What began as “quality time” for a 56-year-old man and his 7-year-old grandson ended with both dead following a tractor overturn. The grandfather was attempting to pull a tree out of the ground with a chain when the tractor flipped over backwards.
The incident on a western New York farm, near Wales Center, on May 3, underscores the danger of allowing extra riders on tractors, particularly young children. Of the estimated 100-plus farm-related deaths to children each year, most will die in incidents involving tractors and other machinery.
The tragedy mirrored an incident in 2013 on a Minnesota farm, which also claimed the lives of a grandfather and grandson.
Incidents such as these led to the Childhood Agricultural Safety Network’s national campaign to “Keep Kids Away from Tractors,” which states that it is never okay for a child younger than 12 years to be on a tractor. The earliest a child should be on a tractor is when he or she is old enough to take and pass tractor safety educational classes, according to the network. And a child should never be an extra rider.
The campaign has upset some parents and farm owners. Riding a tractor with parents, or grandparents, is considered a childhood tradition in many rural areas. During the past year, however, a number of fatal, high-profile incidents have underscored the danger of allowing children -- some just toddlers -- to ride on a lap, sit on a fender, or stand on the axle. In an eye-blink a child can fall in the path of a tire, mower or other implement. The mere presence of a child is a distraction to the adult operating the tractor.
And a cab is no guarantee of safety. Some of the most traumatic incidents have occurred when a child has fallen out of a cab. Closed cab doors can pop open when the tractor hits a rut or rock, or when a child reaches out to steady himself and inadvertently hits the door handle. A 5-year-old Kansas girl fell to her death in a moving combine header when window glass shattered.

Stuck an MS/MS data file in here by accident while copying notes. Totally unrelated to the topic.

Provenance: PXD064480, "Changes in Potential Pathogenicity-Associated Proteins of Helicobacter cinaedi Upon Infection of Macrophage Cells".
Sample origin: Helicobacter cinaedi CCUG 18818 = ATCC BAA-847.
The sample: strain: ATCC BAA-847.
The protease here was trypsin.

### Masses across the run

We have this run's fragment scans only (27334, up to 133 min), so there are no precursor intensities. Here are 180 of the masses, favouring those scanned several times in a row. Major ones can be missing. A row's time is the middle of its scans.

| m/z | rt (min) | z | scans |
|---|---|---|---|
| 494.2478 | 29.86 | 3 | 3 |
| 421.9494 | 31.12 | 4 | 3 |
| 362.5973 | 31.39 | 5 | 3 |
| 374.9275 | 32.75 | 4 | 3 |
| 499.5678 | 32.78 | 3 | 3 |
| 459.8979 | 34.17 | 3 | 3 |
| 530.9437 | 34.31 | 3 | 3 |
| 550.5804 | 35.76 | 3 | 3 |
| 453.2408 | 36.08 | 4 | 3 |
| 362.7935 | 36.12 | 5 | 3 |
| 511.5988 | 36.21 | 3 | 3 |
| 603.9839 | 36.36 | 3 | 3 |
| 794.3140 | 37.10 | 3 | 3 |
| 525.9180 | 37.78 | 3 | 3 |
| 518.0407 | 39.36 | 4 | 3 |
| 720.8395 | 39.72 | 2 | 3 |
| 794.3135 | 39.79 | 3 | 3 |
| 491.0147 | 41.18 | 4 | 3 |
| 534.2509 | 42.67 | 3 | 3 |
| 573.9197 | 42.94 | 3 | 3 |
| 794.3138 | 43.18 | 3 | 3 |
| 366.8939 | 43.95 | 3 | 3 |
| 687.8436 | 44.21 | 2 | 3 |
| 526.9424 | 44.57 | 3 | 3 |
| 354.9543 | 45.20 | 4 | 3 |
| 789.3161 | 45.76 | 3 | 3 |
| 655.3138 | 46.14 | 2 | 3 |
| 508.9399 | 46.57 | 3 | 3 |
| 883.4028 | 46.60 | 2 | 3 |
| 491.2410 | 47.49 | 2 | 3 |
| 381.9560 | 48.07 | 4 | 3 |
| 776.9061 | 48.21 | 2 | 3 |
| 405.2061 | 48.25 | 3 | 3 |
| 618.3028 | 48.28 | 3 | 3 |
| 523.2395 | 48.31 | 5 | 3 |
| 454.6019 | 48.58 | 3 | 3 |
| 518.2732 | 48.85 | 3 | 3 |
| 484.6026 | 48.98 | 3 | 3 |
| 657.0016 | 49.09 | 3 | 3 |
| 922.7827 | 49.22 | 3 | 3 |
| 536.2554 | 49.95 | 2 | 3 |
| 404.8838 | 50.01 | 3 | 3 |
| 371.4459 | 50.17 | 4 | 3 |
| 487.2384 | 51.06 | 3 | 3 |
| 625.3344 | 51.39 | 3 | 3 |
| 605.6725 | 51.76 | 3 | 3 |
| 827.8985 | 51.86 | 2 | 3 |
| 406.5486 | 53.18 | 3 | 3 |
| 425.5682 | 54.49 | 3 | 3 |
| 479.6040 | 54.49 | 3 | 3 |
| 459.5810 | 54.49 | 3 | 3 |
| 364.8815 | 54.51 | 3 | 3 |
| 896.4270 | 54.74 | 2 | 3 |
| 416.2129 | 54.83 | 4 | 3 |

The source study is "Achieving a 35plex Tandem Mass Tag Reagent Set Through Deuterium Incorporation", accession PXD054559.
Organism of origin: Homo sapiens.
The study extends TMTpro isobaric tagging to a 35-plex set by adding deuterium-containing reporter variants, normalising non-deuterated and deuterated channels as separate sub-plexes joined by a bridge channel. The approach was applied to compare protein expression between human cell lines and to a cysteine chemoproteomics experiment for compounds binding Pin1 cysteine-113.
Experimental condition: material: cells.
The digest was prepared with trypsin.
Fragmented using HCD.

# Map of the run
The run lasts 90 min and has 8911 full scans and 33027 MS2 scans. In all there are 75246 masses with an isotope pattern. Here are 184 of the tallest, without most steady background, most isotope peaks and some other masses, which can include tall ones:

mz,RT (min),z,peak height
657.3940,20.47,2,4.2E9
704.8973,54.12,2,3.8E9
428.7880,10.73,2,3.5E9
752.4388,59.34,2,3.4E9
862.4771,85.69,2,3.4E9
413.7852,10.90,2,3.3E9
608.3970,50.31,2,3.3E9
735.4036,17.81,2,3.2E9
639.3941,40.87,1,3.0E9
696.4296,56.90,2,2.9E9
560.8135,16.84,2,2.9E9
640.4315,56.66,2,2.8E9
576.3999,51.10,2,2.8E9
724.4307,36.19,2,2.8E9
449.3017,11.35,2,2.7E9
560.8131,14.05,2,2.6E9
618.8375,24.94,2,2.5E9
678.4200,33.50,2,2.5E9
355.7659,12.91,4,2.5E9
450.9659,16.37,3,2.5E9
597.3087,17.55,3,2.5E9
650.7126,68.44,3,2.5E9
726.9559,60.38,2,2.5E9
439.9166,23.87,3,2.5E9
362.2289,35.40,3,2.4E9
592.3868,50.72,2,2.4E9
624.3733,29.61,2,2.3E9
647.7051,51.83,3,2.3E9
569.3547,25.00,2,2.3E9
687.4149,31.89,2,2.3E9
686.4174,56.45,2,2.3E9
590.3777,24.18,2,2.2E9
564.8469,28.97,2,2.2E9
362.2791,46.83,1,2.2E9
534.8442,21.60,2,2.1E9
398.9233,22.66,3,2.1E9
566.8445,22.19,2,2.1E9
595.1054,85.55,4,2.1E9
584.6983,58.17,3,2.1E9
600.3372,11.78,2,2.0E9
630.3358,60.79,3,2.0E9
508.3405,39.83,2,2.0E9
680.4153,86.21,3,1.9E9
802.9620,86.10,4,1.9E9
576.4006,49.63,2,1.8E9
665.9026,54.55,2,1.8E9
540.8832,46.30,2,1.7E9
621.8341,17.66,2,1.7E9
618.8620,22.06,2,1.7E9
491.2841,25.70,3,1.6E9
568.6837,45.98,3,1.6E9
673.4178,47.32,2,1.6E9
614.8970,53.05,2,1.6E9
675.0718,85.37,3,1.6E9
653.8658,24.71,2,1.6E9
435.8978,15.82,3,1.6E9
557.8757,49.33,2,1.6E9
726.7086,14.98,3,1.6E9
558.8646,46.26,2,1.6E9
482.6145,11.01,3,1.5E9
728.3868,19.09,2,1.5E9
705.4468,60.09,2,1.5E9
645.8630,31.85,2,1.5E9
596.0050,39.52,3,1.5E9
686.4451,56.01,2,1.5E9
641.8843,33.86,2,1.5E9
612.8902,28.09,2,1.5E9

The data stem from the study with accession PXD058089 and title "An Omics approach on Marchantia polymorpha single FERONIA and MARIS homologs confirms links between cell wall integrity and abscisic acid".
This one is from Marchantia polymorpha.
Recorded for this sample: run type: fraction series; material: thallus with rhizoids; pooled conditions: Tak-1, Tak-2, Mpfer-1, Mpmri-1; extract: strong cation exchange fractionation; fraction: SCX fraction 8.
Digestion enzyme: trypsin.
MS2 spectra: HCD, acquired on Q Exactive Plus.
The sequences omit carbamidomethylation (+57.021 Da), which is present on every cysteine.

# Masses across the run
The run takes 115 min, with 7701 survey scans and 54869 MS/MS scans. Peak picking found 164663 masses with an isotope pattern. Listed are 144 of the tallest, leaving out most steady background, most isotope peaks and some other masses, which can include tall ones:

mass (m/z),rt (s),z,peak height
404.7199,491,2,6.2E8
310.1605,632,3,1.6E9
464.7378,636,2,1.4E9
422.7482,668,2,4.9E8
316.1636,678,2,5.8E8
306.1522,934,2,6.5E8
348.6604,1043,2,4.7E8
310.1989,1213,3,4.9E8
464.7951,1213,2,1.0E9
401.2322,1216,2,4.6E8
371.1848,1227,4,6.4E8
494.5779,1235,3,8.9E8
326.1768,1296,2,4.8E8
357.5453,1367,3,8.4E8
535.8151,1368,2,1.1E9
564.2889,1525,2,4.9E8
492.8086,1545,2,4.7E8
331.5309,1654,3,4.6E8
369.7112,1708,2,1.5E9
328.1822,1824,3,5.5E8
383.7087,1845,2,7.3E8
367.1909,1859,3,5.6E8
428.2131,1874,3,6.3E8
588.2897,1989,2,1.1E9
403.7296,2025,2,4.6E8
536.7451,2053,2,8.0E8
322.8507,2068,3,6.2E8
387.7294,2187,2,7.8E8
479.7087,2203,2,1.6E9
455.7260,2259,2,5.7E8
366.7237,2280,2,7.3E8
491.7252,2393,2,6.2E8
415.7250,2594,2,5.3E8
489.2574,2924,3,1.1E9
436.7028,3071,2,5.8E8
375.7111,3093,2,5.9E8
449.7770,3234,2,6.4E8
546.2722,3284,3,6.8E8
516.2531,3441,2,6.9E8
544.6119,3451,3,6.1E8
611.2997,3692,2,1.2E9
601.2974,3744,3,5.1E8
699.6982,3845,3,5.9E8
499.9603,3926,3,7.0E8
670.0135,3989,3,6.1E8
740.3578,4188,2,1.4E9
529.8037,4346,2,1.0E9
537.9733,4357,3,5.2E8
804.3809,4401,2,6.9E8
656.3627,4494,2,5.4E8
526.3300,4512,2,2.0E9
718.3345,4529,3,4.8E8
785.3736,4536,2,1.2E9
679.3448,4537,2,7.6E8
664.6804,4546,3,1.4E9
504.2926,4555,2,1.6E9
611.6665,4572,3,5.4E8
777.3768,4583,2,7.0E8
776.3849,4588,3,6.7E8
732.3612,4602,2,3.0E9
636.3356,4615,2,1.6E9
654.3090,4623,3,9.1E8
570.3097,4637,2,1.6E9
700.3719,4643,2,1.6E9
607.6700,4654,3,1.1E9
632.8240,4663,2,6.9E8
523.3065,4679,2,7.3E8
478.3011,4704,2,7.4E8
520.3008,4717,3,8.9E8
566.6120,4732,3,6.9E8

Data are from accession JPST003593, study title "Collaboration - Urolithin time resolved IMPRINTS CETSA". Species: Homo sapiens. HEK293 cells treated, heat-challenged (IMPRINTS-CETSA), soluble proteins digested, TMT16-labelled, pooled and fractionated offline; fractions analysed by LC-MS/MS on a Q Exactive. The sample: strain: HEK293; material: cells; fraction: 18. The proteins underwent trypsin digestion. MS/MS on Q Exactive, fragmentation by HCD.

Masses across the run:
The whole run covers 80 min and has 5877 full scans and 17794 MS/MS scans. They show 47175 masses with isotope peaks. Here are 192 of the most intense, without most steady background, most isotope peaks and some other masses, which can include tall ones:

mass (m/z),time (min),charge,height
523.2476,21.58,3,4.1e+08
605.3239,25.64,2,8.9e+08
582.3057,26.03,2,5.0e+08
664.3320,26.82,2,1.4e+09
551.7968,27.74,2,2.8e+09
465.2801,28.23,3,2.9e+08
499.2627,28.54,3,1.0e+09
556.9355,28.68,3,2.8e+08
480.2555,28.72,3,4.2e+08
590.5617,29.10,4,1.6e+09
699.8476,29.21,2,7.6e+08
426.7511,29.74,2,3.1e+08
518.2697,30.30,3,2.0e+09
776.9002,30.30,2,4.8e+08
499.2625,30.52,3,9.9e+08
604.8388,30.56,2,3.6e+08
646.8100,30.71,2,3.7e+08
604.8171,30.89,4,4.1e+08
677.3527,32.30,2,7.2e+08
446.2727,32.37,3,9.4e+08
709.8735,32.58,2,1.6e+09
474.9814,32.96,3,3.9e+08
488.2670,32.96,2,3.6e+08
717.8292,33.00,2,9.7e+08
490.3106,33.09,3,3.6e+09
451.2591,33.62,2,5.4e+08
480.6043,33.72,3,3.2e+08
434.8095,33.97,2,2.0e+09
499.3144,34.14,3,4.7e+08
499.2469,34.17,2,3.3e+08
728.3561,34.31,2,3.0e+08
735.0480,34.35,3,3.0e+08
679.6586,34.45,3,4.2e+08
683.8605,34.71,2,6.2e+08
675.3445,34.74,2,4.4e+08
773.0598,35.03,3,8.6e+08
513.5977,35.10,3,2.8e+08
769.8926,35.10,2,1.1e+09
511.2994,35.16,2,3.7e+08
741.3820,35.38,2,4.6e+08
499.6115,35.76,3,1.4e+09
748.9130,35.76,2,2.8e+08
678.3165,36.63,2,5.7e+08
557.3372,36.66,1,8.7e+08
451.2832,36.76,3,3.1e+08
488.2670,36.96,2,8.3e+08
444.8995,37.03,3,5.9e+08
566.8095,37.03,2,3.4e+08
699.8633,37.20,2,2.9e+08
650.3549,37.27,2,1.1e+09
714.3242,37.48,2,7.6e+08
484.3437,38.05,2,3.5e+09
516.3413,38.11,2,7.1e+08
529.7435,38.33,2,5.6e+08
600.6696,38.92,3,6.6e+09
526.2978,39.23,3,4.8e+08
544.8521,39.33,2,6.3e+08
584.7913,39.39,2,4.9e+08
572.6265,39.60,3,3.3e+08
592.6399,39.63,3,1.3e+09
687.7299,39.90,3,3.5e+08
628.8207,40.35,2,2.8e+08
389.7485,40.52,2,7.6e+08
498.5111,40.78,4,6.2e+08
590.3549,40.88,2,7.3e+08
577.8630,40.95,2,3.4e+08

The Childhood Agricultural Safety Network is a coalition of more than 50 health, safety and youth organizations who advocate for child safety on the farm. The network urges individuals and groups to incorporate its resources in their safety initiatives. An archived webinar, posters, radio ads and more information can be found at www.childagsafety.org.
The message may be controversial and blunt, but the lives it saves will be worth it. Remember -- “It’s easier to bury a tradition than a child.”
For questions or for more information on the campaign, contact Marsha Salzwedel at email@example.com.
ROPS Rebate Program: A tractor rollbar, known as a Rollover Protective Structure (ROPS), is 99 percent effective in saving the life of a belted-in operator in the event of an overturn. Several states (New York, Wisconsin, Pennsylvania, Vermont, New Hampshire and Massachusetts) have rebate programs to help offset the cost of retrofitting tractor rollbars. For information go to https://www.nycamhoutreach.com/ropsr4u/.